Subscribe to Fourth Estate Watch our YouTube Channel Follow us on Twitter Follow us on Facebook

Demand for Amtrak spikes

Andrew Campnell, News Writer
October 30, 2012
Filed under News

Amtrak announced a new ridership record for the past year, with a total of 31.2 million passengers during its 2012 fiscal year.

Ridership grew 3.5 percent over the past 12 months compared with the previous fiscal year, while ticket revenue increased 6.8 percent to a record $2.02 billion.

“People are riding Amtrak trains in record numbers across the country because there is an undeniable demand to travel by rail,” said Amtrak president and CEO Joe Boardman in a press release. “Ridership will continue to grow because of key investments made by Amtrak and our federal and state partners to improve on-time performance, reliability, capacity and train speeds.”

According to the Chicago Tribune, an Amtrak train hit 111 mph October 19 — a record speed.

“This is a very important step forward today,” said Kevin Brubaker of the Environmental Law and Policy Center in an interview with the Chicago Tribune. “We’ve been saying for 15 years now that high-speed rail is not only good for jobs and transportation, but also great for the environment.”

However, this record-setting speed did not deter criticism of Amtrak. According to the Washington Post, the governors of Wisconsin, Florida and Ohio turned down hundreds of millions of dollars in stimulus for creating additional rail services, citing financial burden and possible lack of ridership as reasons.

Aside from criticism, doubts also arose as to whether or not rail travel will become profitable. Kristina Rasmussen, the vice president of the Illinois Policy Institute, told the Washington Post she doubts the route will make a substantial amount of money.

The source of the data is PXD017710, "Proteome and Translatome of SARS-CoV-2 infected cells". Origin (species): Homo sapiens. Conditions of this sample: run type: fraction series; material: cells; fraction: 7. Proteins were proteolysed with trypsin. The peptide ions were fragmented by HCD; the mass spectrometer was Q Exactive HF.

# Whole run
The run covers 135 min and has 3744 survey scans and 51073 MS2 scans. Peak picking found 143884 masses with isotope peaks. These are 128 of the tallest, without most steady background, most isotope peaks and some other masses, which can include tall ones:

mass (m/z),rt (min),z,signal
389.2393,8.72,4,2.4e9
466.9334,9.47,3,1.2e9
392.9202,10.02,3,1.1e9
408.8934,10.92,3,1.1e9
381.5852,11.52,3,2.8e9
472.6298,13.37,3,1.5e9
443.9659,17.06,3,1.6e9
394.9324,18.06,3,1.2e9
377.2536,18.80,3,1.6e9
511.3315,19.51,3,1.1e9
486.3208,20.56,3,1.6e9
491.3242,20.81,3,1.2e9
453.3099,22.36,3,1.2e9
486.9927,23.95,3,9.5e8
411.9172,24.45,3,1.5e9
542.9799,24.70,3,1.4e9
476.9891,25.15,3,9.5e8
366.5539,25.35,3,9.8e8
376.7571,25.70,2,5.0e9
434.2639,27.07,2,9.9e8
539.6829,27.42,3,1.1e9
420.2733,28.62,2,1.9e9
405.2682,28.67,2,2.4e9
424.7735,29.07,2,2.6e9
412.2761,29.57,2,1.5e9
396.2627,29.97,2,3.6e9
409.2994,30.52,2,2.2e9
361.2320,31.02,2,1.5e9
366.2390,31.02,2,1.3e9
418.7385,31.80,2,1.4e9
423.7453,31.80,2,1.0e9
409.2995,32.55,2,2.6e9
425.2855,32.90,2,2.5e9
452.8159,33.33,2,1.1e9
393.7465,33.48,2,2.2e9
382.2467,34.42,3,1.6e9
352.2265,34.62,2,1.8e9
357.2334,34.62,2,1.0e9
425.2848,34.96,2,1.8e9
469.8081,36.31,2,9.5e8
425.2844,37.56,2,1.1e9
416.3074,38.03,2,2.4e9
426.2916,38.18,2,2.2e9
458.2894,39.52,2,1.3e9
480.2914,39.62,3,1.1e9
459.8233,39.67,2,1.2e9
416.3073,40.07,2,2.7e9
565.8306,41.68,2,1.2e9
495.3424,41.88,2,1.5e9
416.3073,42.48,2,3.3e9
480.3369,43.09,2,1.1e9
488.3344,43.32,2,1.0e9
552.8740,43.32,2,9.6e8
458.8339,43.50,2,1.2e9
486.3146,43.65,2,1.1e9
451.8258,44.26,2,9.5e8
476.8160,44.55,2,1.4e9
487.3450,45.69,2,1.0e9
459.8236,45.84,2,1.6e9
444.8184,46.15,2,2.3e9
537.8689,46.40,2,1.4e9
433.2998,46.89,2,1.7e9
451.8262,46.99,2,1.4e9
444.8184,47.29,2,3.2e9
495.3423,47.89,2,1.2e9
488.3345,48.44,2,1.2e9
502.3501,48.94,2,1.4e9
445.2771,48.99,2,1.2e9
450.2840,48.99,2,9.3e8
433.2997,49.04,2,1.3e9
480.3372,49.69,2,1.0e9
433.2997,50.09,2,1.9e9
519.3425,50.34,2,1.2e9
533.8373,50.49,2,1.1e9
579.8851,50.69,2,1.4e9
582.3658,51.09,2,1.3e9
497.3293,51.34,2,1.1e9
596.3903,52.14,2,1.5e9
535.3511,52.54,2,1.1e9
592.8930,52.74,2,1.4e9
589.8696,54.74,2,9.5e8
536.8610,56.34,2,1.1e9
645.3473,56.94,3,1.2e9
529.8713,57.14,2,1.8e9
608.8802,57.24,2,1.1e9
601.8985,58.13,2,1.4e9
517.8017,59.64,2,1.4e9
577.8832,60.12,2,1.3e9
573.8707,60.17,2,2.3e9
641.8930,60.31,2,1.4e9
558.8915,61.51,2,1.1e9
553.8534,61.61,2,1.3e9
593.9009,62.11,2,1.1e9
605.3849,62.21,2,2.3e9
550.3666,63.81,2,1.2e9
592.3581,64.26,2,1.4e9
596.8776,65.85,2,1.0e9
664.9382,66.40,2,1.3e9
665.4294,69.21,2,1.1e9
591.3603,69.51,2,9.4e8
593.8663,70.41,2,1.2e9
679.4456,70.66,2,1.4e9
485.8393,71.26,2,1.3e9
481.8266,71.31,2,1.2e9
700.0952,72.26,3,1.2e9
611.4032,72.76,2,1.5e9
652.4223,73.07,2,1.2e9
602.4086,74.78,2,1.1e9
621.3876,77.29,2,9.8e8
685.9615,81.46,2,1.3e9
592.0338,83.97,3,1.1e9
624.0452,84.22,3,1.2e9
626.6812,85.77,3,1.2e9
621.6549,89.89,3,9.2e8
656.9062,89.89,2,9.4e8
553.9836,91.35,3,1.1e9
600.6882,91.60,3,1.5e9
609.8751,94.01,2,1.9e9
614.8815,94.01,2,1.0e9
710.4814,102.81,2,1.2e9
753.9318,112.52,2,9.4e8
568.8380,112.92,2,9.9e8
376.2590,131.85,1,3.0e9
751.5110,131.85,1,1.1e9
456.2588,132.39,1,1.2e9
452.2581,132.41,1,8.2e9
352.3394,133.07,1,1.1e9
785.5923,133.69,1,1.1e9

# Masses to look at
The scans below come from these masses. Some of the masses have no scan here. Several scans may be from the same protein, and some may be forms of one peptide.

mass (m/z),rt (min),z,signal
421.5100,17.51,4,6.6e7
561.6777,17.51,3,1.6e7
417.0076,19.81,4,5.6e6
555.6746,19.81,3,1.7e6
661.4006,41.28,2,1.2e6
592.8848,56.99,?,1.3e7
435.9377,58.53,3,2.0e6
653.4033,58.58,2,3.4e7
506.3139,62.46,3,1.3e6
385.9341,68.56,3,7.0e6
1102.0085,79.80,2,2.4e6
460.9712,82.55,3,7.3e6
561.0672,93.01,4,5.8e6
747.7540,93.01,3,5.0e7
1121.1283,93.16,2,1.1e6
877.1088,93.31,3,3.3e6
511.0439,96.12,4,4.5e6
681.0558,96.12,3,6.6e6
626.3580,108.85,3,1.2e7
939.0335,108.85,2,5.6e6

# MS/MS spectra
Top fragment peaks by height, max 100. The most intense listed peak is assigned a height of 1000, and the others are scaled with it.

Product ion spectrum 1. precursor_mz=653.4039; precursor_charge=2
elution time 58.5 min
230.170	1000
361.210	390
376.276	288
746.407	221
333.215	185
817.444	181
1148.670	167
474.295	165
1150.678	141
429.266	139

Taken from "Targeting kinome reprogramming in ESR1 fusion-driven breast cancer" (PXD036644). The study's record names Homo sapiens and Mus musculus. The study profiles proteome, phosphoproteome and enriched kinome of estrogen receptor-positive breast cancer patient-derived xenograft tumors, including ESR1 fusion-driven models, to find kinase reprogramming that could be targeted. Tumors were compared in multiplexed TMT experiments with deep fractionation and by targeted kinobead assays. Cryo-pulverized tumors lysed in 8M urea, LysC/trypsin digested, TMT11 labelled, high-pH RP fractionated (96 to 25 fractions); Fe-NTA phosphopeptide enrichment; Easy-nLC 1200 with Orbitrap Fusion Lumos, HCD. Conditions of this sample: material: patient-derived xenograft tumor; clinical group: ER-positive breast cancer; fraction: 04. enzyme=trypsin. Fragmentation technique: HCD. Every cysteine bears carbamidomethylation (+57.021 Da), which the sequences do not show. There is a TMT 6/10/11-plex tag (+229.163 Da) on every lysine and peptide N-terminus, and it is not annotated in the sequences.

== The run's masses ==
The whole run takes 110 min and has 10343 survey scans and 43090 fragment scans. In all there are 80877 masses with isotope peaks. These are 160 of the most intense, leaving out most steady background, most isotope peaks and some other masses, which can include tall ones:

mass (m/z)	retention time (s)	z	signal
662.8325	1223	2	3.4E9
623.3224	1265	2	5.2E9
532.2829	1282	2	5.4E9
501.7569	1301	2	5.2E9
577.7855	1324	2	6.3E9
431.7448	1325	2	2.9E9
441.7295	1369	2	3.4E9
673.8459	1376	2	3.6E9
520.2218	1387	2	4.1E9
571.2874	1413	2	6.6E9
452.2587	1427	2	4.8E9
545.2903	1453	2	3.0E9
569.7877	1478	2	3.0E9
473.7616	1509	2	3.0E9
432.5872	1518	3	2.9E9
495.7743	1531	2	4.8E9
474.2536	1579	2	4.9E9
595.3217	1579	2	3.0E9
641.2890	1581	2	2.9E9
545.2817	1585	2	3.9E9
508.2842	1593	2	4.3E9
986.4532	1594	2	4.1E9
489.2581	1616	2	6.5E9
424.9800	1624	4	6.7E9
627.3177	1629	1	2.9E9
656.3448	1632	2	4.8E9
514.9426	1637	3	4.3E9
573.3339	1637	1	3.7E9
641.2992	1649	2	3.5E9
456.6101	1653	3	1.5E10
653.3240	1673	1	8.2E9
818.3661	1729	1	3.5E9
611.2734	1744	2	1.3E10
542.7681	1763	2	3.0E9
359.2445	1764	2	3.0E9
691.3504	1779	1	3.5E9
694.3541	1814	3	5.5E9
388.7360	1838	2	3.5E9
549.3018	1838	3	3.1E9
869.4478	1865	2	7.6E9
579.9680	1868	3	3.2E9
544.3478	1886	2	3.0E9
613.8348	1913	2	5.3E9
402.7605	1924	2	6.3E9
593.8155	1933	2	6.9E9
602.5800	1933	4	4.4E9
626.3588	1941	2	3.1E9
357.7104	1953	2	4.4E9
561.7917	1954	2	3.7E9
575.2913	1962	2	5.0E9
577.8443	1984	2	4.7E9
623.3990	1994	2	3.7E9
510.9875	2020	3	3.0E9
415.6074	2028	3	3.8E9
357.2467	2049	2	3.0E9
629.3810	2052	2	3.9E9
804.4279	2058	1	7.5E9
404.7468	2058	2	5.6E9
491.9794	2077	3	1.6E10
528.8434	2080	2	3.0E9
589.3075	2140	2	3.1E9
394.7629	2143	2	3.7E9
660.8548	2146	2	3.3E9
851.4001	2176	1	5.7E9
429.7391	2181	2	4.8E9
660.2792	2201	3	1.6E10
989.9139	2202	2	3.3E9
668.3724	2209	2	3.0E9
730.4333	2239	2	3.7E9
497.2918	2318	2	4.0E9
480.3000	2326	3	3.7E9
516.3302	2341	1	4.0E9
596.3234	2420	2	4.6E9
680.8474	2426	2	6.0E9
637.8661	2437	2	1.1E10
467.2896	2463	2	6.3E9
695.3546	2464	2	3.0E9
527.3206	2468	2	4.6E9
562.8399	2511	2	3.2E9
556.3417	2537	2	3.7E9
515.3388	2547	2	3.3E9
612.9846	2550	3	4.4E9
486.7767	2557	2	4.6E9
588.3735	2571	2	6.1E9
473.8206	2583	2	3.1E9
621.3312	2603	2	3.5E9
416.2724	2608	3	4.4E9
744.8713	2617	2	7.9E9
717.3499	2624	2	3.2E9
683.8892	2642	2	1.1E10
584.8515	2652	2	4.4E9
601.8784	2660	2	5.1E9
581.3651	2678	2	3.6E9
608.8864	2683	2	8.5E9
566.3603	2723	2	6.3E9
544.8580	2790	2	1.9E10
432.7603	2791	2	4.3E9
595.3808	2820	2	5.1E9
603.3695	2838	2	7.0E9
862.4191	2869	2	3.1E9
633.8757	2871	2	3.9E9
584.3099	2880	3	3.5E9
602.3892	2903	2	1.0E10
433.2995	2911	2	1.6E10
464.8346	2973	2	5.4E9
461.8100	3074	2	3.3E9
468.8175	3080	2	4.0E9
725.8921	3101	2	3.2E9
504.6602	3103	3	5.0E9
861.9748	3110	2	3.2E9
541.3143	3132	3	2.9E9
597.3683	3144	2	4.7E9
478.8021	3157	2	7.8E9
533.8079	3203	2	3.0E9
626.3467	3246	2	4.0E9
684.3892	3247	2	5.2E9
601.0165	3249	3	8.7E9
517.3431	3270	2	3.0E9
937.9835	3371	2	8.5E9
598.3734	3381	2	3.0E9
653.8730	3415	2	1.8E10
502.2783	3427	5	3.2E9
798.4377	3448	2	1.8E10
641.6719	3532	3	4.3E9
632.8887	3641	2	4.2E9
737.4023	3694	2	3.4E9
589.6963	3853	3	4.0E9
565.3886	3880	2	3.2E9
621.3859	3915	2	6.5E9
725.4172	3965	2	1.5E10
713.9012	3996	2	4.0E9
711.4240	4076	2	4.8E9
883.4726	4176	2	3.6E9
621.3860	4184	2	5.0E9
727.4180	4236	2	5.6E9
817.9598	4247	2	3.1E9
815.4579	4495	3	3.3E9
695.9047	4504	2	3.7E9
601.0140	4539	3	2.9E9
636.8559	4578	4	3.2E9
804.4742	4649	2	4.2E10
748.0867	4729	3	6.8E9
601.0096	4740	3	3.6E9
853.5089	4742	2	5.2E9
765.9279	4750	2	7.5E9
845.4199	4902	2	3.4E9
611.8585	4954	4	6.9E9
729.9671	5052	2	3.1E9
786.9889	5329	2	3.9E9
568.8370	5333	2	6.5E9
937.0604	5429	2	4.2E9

“We’re yoking ourselves to trains that will obligate taxpayers to provide billions of dollars in future subsidies,” Rasmussen said to the Post.

According to the Chicago Tribune, the total federal investment to date in high-speed rail-lines across the United States will be $8 billion in economic stimulus funding.

“Eight billion dollars is eight billion more than this country has ever invested in high-speed rail,” said U.S. Transportation Secretary Ray LaHood to the Chicago Tribune.

LaHood added Illinois received the third-largest share behind California.

The Wisconsin Department of Transportation has no plans to expand passenger rail service in the state, said WisDOT Communications Specialist Brock Bergey.

However, Bergey said WisDOT is working with the Illinois Department of Transportation. Both departments are studying the impact of additional stops in their Hiawatha Service, which runs from Chicago to Milwaukee.

Bergey said there are two rail services in Wisconsin, the Hiawatha Service and the Empire Builder Service. The Empire Builder is a long-service passenger rail that runs through Wisconsin.

According to an Amtrak press release, the five places in Wisconsin with the most stops are downtown Milwaukee, Milwaukee County’s General Mitchell International Airport, Sturtevant, La Crosse and Columbus.

La Crosse and Columbus use the Empire Builder Service, with the rest using the Hiawatha Service, Bergey said.

While many Wisconsin cities like Green Bay will not see passenger rail expansions for now, there are still benefits to using these rail services.

Bergey said these benefits include carbon footprint reductions, reduced traffic congestion and saving commuters time.

“If you were to ride it from Milwaukee to Chicago, it’d be a 90-minute, one-way trip,” Bergey said. “That gives people the opportunity to get caught up. If you’re a business person, you have the opportunity to take out your laptop and get some work done.”